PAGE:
A roomful of Kentucky pharmacists Monday made clear their dissatisfaction with some of their reimbursement rates under the newly implemented Medicaid managed care system before a legislative committee.
Representatives of the three managed care organizations — Coventry Healthcare, Kentucky Spirit and Wellcare — and the pharmacy benefits management companies they employ appeared before the General Assembly’s Program Review and Investigations Committee.
They told lawmakers they have processed thousands of claims with few appeals or complaints and are working diligently to address concerns expressed by pharmacies, especially the small, independent pharmacies which claim they are being reimbursed at rates lower than their costs for some prescriptions.
Jim Giardina, vice president of Pharmacy Services for Coventry Healthcare, told the committee his company processes more than 100,000 prescription claims per week out of which it has received only 1,100 requests for appeal or exception. Of those, Giardina said, 60 to 70 percent are approved. Marty White of Kentucky Spirit and Mike Minor of WellCare gave similar accounts.
Each assured lawmakers they had no objection to a bill now passing through the legislature which would allow pharmacies to charge Medicaid customers a direct, nominal co-pay. And each said his company is working to resolve any problems facing smaller pharmacies.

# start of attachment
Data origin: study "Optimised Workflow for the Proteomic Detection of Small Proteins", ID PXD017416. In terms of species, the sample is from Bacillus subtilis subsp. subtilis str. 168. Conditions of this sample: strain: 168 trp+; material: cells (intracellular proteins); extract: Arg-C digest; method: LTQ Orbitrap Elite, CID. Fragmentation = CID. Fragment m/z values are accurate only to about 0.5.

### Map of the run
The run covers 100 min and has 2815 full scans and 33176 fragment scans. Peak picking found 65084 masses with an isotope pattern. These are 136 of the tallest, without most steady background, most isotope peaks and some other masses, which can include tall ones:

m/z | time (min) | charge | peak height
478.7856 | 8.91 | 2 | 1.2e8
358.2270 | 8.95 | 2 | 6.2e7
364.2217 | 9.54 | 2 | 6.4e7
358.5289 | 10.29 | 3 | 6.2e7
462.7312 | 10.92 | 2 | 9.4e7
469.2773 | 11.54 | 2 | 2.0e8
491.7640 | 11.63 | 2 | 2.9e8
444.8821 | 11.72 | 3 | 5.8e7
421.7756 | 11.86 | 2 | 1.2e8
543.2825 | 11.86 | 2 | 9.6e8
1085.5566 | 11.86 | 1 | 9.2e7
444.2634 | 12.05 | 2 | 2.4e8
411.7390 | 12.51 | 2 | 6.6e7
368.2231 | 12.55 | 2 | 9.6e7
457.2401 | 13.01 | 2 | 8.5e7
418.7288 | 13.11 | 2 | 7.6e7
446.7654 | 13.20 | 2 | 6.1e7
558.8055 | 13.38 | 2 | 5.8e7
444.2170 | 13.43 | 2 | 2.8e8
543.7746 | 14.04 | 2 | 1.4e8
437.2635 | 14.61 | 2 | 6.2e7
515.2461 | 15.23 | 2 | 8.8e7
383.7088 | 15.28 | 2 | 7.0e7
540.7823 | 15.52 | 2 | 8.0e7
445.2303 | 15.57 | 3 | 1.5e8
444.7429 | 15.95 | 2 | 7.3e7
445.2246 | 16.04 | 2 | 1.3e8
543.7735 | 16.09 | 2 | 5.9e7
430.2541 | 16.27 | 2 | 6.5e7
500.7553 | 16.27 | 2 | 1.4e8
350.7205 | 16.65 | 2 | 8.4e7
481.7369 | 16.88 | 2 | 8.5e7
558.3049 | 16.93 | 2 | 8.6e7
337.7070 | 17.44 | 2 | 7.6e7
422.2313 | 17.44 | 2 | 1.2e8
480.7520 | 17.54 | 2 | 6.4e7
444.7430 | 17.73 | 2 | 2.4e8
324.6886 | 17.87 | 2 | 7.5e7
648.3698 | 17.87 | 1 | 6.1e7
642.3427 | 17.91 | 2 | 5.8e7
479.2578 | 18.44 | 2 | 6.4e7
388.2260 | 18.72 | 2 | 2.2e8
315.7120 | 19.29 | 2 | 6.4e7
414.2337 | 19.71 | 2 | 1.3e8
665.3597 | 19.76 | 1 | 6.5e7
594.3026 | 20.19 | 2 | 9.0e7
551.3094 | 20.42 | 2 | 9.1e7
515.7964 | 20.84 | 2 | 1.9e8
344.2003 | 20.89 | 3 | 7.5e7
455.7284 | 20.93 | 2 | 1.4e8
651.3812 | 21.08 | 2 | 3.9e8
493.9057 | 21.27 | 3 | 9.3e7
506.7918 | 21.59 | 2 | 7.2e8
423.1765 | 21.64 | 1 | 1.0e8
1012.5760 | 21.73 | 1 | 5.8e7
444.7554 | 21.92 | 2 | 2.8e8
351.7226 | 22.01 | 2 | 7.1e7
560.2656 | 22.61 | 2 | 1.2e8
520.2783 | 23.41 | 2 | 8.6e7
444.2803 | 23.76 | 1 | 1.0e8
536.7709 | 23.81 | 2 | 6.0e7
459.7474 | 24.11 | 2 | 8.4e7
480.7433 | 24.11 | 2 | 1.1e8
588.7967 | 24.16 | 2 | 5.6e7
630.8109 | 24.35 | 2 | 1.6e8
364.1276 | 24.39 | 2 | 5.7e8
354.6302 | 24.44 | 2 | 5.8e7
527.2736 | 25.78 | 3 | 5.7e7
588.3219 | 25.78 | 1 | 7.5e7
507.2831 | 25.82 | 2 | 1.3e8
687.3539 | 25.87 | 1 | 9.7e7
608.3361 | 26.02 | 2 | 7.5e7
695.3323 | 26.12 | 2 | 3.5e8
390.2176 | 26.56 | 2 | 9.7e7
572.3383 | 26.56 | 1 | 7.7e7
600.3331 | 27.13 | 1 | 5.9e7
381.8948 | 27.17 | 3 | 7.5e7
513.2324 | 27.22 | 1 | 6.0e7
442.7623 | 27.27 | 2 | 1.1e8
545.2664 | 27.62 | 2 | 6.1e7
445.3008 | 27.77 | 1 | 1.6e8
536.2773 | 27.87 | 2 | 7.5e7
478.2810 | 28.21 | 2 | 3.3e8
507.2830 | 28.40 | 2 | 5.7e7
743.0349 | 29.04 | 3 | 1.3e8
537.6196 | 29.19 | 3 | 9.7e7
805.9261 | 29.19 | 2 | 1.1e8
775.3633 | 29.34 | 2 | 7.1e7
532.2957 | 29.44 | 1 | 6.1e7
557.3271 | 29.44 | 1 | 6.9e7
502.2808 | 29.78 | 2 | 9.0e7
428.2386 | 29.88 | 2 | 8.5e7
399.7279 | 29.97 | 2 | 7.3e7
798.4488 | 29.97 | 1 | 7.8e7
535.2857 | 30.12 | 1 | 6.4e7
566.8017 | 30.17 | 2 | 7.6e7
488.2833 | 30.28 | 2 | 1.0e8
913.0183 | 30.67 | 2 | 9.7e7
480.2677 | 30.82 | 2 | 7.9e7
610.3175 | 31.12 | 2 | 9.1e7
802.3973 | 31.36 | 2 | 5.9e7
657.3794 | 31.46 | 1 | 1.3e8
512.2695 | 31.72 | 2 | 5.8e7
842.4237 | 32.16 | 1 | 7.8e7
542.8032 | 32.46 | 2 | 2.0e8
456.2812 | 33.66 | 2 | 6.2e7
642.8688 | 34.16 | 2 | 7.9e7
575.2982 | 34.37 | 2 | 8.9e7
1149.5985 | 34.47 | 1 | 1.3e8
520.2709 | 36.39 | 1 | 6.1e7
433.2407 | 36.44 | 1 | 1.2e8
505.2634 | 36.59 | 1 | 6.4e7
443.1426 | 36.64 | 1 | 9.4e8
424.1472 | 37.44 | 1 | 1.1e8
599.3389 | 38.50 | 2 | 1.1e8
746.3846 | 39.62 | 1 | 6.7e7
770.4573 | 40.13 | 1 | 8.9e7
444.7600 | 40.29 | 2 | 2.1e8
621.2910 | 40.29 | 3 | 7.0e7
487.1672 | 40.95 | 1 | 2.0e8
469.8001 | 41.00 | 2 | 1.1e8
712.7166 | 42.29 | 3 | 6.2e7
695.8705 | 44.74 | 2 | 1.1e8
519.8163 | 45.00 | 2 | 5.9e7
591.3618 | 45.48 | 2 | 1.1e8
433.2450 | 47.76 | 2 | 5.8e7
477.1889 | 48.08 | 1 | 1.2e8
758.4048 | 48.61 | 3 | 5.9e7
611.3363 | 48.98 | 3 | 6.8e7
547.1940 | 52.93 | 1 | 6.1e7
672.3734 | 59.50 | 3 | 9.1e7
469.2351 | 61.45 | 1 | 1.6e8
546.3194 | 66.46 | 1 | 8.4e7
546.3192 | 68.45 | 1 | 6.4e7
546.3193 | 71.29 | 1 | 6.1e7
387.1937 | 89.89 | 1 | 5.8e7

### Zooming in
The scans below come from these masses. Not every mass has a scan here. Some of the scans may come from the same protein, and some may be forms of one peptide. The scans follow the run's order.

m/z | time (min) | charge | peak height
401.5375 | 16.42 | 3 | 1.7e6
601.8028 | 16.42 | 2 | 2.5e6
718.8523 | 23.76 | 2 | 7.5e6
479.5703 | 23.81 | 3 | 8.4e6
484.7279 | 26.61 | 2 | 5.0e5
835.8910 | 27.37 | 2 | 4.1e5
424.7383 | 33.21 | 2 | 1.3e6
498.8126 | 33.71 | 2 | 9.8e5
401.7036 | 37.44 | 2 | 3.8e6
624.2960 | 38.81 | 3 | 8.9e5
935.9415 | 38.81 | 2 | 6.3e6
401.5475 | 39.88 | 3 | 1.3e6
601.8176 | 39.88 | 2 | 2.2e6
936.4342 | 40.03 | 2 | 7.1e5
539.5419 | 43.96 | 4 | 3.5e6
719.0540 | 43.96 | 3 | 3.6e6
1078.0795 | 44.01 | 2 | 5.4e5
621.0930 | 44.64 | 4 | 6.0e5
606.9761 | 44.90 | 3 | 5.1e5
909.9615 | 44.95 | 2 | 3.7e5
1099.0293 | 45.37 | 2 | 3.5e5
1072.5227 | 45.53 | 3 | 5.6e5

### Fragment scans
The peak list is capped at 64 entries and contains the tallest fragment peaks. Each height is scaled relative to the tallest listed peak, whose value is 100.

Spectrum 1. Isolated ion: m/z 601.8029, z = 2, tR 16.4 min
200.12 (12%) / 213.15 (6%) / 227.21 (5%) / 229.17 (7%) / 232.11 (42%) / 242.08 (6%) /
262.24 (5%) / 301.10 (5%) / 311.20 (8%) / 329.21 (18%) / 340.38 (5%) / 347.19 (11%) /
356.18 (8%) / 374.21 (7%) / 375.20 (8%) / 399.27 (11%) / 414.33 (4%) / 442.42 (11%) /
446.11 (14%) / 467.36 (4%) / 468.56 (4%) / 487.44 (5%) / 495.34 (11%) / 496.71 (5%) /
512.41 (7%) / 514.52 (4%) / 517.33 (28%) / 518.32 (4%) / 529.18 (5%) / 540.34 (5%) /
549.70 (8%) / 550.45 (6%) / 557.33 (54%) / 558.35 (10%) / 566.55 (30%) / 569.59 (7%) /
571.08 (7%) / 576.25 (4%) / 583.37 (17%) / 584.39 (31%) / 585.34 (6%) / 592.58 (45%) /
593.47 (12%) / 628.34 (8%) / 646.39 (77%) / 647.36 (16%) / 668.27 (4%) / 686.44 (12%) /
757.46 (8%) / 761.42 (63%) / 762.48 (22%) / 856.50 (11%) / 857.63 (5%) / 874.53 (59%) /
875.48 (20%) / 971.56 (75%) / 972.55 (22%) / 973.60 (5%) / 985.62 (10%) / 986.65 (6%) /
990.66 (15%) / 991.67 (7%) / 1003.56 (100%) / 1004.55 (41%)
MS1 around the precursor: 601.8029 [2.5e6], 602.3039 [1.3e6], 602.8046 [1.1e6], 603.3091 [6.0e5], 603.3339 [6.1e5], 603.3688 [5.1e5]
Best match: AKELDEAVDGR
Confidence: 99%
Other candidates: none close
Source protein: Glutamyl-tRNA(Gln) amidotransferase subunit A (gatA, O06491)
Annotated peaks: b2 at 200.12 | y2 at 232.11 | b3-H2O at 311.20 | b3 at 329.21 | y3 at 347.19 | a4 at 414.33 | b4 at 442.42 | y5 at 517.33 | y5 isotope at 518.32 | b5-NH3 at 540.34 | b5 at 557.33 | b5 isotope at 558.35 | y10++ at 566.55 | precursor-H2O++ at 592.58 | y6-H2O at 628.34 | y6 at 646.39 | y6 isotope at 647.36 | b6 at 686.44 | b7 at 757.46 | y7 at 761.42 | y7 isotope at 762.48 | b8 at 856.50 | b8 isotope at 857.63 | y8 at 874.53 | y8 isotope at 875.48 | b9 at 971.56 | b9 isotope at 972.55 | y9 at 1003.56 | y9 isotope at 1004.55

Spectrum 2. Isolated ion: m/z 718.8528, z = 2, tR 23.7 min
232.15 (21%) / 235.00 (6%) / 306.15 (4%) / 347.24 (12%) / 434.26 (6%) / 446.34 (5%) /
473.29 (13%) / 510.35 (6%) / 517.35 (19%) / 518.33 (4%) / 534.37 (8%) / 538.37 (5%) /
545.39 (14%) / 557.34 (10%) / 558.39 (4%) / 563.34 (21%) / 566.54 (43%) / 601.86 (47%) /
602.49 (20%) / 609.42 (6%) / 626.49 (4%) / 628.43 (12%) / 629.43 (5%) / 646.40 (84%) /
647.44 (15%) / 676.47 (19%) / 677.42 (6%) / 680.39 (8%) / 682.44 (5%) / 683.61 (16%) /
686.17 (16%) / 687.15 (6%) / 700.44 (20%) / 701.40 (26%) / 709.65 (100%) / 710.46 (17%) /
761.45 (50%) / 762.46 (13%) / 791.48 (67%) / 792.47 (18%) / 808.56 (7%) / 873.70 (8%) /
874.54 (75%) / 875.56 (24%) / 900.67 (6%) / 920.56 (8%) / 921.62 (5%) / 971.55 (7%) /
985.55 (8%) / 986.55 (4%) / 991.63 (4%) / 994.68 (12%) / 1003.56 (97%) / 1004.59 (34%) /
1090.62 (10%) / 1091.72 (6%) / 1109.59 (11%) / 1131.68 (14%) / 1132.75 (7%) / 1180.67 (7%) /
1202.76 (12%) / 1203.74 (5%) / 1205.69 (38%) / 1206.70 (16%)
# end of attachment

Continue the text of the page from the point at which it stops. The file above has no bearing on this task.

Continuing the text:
Those managed care organizations contract with pharmacy benefit managers (PBM) for an administrative fee to process claims by pharmacies. And some lawmakers and pharmacists weren’t happy with the PBM’s performance or answers.
William Strein of Medco, the PBM employed by Coventry, said the maximum allowable cost for generic prescription drugs should be “reasonably” set between the pharmacists’ costs and a reasonable cost to the payer, in this case Coventry.
Rep. John Will Stacy, D-West Liberty and a co-owner of two independent pharmacies, asked Strein why if that is the case, why Medco is paying pharmacies less than the cost of some drugs.
Strein responded that Medco makes no money on those transactions because it is paid an administrative expense by Coventry and thus has no incentive to deny pharmacies a “reasonable” profit.
“I don’t believe anything you’ve said is factual,” said an obviously agitated Stacy.
Sen. Vernie McGaha, R-Russell Springs, then asked for a show of hands by those in the audience who were representing pharmacies. Then he asked how many had been paid less than their costs by each of the three PBM companies. Most lowered their hands when he asked about US Script which contracts with Kentucky Spirit, most people lowered their hands.
But when McGaha asked how many had been reimbursed less than costs by Medco (Coventry) and by Catalyst (WellCare) nearly everyone raised a hand.
The committee didn’t get to everyone who wanted to testify. The committee convened at 2 p.m. but had to adjourn by 4 p.m. when the two chambers of the General Assembly convened. That didn’t leave time to hear from the pharmacists.
Committee Chair Sen. Jimmy Higdon, R-Lebanon, said the committee would schedule another meeting for that purpose.
“Obviously, we’ve got a problem here and we have barely scratched the surface,” Higdon said as the meeting adjourned.
Gov. Steve Beshear got lawmakers last year to approve the move to managed care to hold down the spiraling costs of Medicaid and in the face of declining state revenues. But several lawmakers, especially some Republican senators, have said the system was being implemented without sufficient preparation.
Ronnie Ellis writes for CNHI News Service and is based in Frankfort. Reach him at email@example.com. Follow CNHI News Service stories on Twitter at www.twitter.com/cnhifrankfort.